Sept. 11 (Bloomberg) -- Russian President Dmitry Medvedev will propose Royal Dutch Shell Plc expand cooperation with state-run OAO Gazprom during the first visit by a U.K. prime minister in six years, as the leader seeks to improve relations between the countries.
Medvedev and U.K. Premier David Cameron will discuss a plan for Gazprom and Shell to increase output at Sakhalin-2, Russia’s only liquefied natural gas project, boosting supplies to Asia, said a Kremlin official who declined to be identified, citing state policy. Shell agreed to cede control of the project to OAO Gazprom in 2006 after months of pressure from regulators.
Russia expects Cameron’s visit to signal better relations between the two countries, which soured in 2006 after Alexander Litvinenko, a former Russian agent, was poisoned in London with the radioactive isotope polonium-210. Litvinenko on his death bed blamed then-President Vladimir Putin for the murder, an accusation the Kremlin called “absurd.”
“We’d like to make it clear to both Russian and British business that the show must go on,” the official said, commenting on the impact of the Litvinenko case. “It’s wrong when a topic that’s sensitive to a certain part of society leads all other directions into a dead end.”
Scotland Yard suspects Andrei Lugovoi, a former KGB agent, of Litvinenko’s murder and has unsuccessfully sought his extradition from Russia. Lugovoi will not dominate the talks between the two leaders, the official said.
The offer to Shell may be an attempt to balance some of the troubles BP Plc has faced in Russia this year. The U.K. energy company’s planned share swap and Arctic exploration deal with state-controlled OAO Rosneft collapsed after a challenge from its billionaire partners in Russian oil producer TNK-BP, who claimed it violated their shareholder agreement. Rosneft last month selected Exxon Mobil Corp. as its partner for the Arctic.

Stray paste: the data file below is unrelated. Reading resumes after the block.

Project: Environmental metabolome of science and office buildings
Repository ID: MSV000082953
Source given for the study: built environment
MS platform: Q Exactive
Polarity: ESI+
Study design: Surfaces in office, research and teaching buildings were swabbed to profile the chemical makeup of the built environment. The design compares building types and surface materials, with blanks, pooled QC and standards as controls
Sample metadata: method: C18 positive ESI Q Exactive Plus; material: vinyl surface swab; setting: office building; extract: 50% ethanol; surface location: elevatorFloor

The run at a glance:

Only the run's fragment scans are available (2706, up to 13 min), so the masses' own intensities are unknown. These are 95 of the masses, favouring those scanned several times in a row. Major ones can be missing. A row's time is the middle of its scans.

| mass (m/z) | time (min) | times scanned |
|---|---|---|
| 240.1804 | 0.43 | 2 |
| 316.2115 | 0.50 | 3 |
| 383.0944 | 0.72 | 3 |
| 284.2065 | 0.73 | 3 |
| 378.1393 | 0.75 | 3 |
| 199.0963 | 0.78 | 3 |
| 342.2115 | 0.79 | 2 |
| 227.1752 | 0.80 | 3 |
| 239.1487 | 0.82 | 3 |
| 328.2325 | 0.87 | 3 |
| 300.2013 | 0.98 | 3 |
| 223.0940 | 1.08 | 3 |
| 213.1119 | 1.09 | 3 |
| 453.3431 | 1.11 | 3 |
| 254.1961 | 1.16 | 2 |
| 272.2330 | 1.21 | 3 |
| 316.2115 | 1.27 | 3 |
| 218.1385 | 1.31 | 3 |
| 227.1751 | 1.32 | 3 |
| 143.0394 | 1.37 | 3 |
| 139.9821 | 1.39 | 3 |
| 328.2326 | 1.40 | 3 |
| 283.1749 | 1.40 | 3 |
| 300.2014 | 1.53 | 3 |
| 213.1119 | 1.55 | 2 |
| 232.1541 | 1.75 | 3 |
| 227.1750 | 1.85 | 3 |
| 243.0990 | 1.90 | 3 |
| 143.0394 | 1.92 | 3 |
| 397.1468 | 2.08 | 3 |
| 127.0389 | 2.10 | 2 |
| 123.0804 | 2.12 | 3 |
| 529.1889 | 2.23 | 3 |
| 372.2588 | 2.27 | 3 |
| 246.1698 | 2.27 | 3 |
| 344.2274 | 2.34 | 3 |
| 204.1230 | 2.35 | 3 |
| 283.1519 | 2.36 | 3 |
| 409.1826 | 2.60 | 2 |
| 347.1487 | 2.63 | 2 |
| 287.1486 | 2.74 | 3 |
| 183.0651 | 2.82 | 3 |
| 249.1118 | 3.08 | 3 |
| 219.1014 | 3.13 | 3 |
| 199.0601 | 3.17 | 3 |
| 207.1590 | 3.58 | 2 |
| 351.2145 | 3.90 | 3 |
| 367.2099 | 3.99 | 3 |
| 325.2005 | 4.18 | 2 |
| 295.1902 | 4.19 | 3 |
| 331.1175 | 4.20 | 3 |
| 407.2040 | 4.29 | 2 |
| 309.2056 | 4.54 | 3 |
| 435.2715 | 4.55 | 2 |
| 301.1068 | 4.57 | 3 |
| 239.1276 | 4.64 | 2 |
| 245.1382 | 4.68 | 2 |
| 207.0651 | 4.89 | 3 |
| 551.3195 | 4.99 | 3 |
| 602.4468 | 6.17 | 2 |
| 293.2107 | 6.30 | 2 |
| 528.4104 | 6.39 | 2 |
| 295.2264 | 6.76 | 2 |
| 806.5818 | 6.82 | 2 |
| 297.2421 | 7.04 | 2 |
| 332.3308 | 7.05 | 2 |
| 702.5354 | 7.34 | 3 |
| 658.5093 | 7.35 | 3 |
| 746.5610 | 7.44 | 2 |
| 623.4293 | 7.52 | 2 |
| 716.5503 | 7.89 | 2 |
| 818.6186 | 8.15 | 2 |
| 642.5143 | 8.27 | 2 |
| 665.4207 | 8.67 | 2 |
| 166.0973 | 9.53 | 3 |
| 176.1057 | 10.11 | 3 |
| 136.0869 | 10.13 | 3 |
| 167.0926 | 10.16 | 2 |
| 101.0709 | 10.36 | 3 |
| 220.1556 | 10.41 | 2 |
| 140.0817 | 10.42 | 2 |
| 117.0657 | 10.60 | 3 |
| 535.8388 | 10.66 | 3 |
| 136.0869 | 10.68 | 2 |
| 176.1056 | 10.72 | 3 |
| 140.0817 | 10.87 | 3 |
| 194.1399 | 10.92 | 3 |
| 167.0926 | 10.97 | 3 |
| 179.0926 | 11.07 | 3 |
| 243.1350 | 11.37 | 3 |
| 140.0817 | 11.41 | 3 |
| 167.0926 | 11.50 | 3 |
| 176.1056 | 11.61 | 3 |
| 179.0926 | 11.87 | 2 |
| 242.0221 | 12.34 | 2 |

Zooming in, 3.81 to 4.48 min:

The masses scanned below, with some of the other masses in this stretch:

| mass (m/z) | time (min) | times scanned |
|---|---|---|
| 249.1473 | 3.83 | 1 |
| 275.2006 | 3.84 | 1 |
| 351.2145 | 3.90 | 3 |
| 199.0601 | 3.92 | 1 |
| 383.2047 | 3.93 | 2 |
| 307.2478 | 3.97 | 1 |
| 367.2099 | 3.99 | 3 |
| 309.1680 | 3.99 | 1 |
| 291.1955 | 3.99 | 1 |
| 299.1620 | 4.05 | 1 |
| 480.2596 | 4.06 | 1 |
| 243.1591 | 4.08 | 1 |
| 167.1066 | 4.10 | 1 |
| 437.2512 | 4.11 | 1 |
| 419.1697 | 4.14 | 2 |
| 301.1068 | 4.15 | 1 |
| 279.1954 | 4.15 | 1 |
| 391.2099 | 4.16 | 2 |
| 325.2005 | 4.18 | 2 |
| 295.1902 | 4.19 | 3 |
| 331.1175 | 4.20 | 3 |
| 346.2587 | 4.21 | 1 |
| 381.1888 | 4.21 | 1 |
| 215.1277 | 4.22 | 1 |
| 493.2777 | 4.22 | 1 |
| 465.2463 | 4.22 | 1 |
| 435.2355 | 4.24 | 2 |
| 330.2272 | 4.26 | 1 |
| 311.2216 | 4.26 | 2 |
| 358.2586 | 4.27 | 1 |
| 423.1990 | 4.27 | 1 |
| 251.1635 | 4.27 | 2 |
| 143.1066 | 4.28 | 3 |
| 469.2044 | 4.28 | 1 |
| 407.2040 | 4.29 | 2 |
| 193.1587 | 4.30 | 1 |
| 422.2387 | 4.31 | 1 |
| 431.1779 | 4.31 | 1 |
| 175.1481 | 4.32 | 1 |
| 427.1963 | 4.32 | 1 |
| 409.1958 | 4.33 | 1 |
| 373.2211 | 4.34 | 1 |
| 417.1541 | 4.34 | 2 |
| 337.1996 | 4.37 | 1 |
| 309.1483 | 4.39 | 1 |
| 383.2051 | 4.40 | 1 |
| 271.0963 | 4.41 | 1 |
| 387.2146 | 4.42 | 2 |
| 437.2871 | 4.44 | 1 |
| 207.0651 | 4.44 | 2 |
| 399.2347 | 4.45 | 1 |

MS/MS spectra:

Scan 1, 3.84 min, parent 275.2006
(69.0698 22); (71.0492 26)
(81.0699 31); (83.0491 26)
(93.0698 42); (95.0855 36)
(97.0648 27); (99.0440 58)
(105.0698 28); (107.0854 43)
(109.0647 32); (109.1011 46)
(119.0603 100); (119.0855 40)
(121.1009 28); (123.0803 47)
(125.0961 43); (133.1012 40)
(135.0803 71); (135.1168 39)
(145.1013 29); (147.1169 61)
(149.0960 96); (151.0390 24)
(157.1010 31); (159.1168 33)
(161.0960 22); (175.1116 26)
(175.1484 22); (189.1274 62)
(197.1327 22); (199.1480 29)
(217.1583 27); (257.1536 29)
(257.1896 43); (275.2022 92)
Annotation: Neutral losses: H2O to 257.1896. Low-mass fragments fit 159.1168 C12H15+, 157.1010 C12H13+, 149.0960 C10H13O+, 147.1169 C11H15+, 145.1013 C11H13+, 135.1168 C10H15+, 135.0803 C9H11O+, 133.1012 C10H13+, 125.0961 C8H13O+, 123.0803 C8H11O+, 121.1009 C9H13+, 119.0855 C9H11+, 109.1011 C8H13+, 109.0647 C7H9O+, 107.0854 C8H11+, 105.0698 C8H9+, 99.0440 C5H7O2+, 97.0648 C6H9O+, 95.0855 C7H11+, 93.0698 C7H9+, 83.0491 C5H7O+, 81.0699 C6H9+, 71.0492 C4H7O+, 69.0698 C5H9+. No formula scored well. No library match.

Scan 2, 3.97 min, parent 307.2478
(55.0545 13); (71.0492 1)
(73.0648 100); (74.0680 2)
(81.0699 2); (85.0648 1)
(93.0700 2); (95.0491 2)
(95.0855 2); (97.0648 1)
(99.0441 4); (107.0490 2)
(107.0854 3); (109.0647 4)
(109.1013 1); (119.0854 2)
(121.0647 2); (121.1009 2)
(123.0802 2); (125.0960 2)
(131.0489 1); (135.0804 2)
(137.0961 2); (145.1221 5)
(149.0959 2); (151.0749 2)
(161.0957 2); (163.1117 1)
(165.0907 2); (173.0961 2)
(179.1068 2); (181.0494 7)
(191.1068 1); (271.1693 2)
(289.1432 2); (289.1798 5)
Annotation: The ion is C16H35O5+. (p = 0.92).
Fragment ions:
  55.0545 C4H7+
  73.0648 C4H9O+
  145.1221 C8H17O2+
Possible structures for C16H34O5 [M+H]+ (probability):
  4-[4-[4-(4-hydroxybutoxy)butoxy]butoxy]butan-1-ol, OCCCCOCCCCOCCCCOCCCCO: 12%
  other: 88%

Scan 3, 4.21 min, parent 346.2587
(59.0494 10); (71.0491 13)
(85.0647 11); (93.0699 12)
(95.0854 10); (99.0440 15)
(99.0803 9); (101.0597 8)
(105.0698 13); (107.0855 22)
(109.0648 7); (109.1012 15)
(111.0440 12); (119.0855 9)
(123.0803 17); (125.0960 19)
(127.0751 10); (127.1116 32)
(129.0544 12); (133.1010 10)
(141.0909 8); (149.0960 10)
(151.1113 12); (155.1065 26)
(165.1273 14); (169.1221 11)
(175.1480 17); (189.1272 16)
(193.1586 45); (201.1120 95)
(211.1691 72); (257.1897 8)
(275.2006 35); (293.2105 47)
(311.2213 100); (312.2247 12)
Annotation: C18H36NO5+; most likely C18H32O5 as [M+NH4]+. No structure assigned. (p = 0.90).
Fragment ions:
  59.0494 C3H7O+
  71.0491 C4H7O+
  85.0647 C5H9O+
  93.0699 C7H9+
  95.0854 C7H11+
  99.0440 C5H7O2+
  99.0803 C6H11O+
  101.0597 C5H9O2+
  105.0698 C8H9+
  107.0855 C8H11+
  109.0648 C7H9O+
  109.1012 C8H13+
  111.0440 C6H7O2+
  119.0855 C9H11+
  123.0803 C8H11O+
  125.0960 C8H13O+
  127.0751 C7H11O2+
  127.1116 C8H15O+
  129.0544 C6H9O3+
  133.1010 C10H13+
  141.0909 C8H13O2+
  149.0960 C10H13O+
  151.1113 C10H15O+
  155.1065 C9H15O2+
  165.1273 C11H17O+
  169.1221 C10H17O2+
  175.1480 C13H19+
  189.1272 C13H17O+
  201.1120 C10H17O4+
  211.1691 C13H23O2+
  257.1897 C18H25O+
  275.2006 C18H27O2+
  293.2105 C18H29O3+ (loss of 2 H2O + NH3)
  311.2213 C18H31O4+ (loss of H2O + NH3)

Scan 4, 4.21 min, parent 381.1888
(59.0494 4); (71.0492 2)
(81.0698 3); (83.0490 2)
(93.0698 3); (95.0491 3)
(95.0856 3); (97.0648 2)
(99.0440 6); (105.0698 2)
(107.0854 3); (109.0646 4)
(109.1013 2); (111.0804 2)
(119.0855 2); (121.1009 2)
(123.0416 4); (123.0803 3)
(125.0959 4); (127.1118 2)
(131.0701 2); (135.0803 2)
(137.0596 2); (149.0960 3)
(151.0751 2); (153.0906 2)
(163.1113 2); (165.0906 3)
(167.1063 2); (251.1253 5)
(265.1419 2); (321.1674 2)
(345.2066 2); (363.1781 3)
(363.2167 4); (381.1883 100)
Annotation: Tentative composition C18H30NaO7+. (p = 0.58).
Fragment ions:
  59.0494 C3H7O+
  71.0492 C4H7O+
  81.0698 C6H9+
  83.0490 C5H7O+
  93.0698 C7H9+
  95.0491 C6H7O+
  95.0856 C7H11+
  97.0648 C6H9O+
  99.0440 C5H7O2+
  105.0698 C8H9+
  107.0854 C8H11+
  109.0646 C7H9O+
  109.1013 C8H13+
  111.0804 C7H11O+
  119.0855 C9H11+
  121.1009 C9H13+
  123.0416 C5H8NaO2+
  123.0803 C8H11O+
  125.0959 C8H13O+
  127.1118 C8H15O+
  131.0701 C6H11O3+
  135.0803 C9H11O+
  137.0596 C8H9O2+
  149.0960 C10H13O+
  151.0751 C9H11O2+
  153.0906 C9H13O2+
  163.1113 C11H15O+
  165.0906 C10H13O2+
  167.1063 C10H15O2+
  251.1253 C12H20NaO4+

A group of minority investors in TNK-BP’s traded unit sued BP for about $3 billion in damages they say result from the lost opportunity, and court bailiffs searched BP’s Moscow office for documents starting Aug. 31.
Medvedev won’t discuss BP or the raid with Cameron, the official said. BP Chief Executive Officer Robert Dudley may accompany Cameron, Sky News reported, without saying where it got the information.
“Gazprom and Shell are discussing and analyzing the possibility of boosting production at the Lunskoye field to feed the liquefied natural gas lines,” the official said, without specifying the extent of the expansion.
The venture produces at the Lunskoye and Piltun-Astokhskoye offshore fields and runs an LNG plant with a capacity of 9.6 million metric tons a year on Sakhalin Island north of Japan.
Shell may offer Gazprom assets in Asia in exchange for a deal to expand Sakhalin-2, people with knowledge of the negotiations said in February. The talks follow an agreement in November to expand cooperation under a possible global alliance. Shell wants to add a third liquefied natural gas production unit at the $22 billion venture, which could raise output by 50 percent.
Gazprom, Russia’s biggest gas producer and export monopoly, bought just more than 50 percent of the Sakhalin-2 venture for $7.45 billion from Shell and its partners, Mitsubishi Corp. and Mitsui & Co. Shell controls 27.5 percent of the Sakhalin Energy Investment Co. operator, and Mitsubishi and Mitsui hold the balance.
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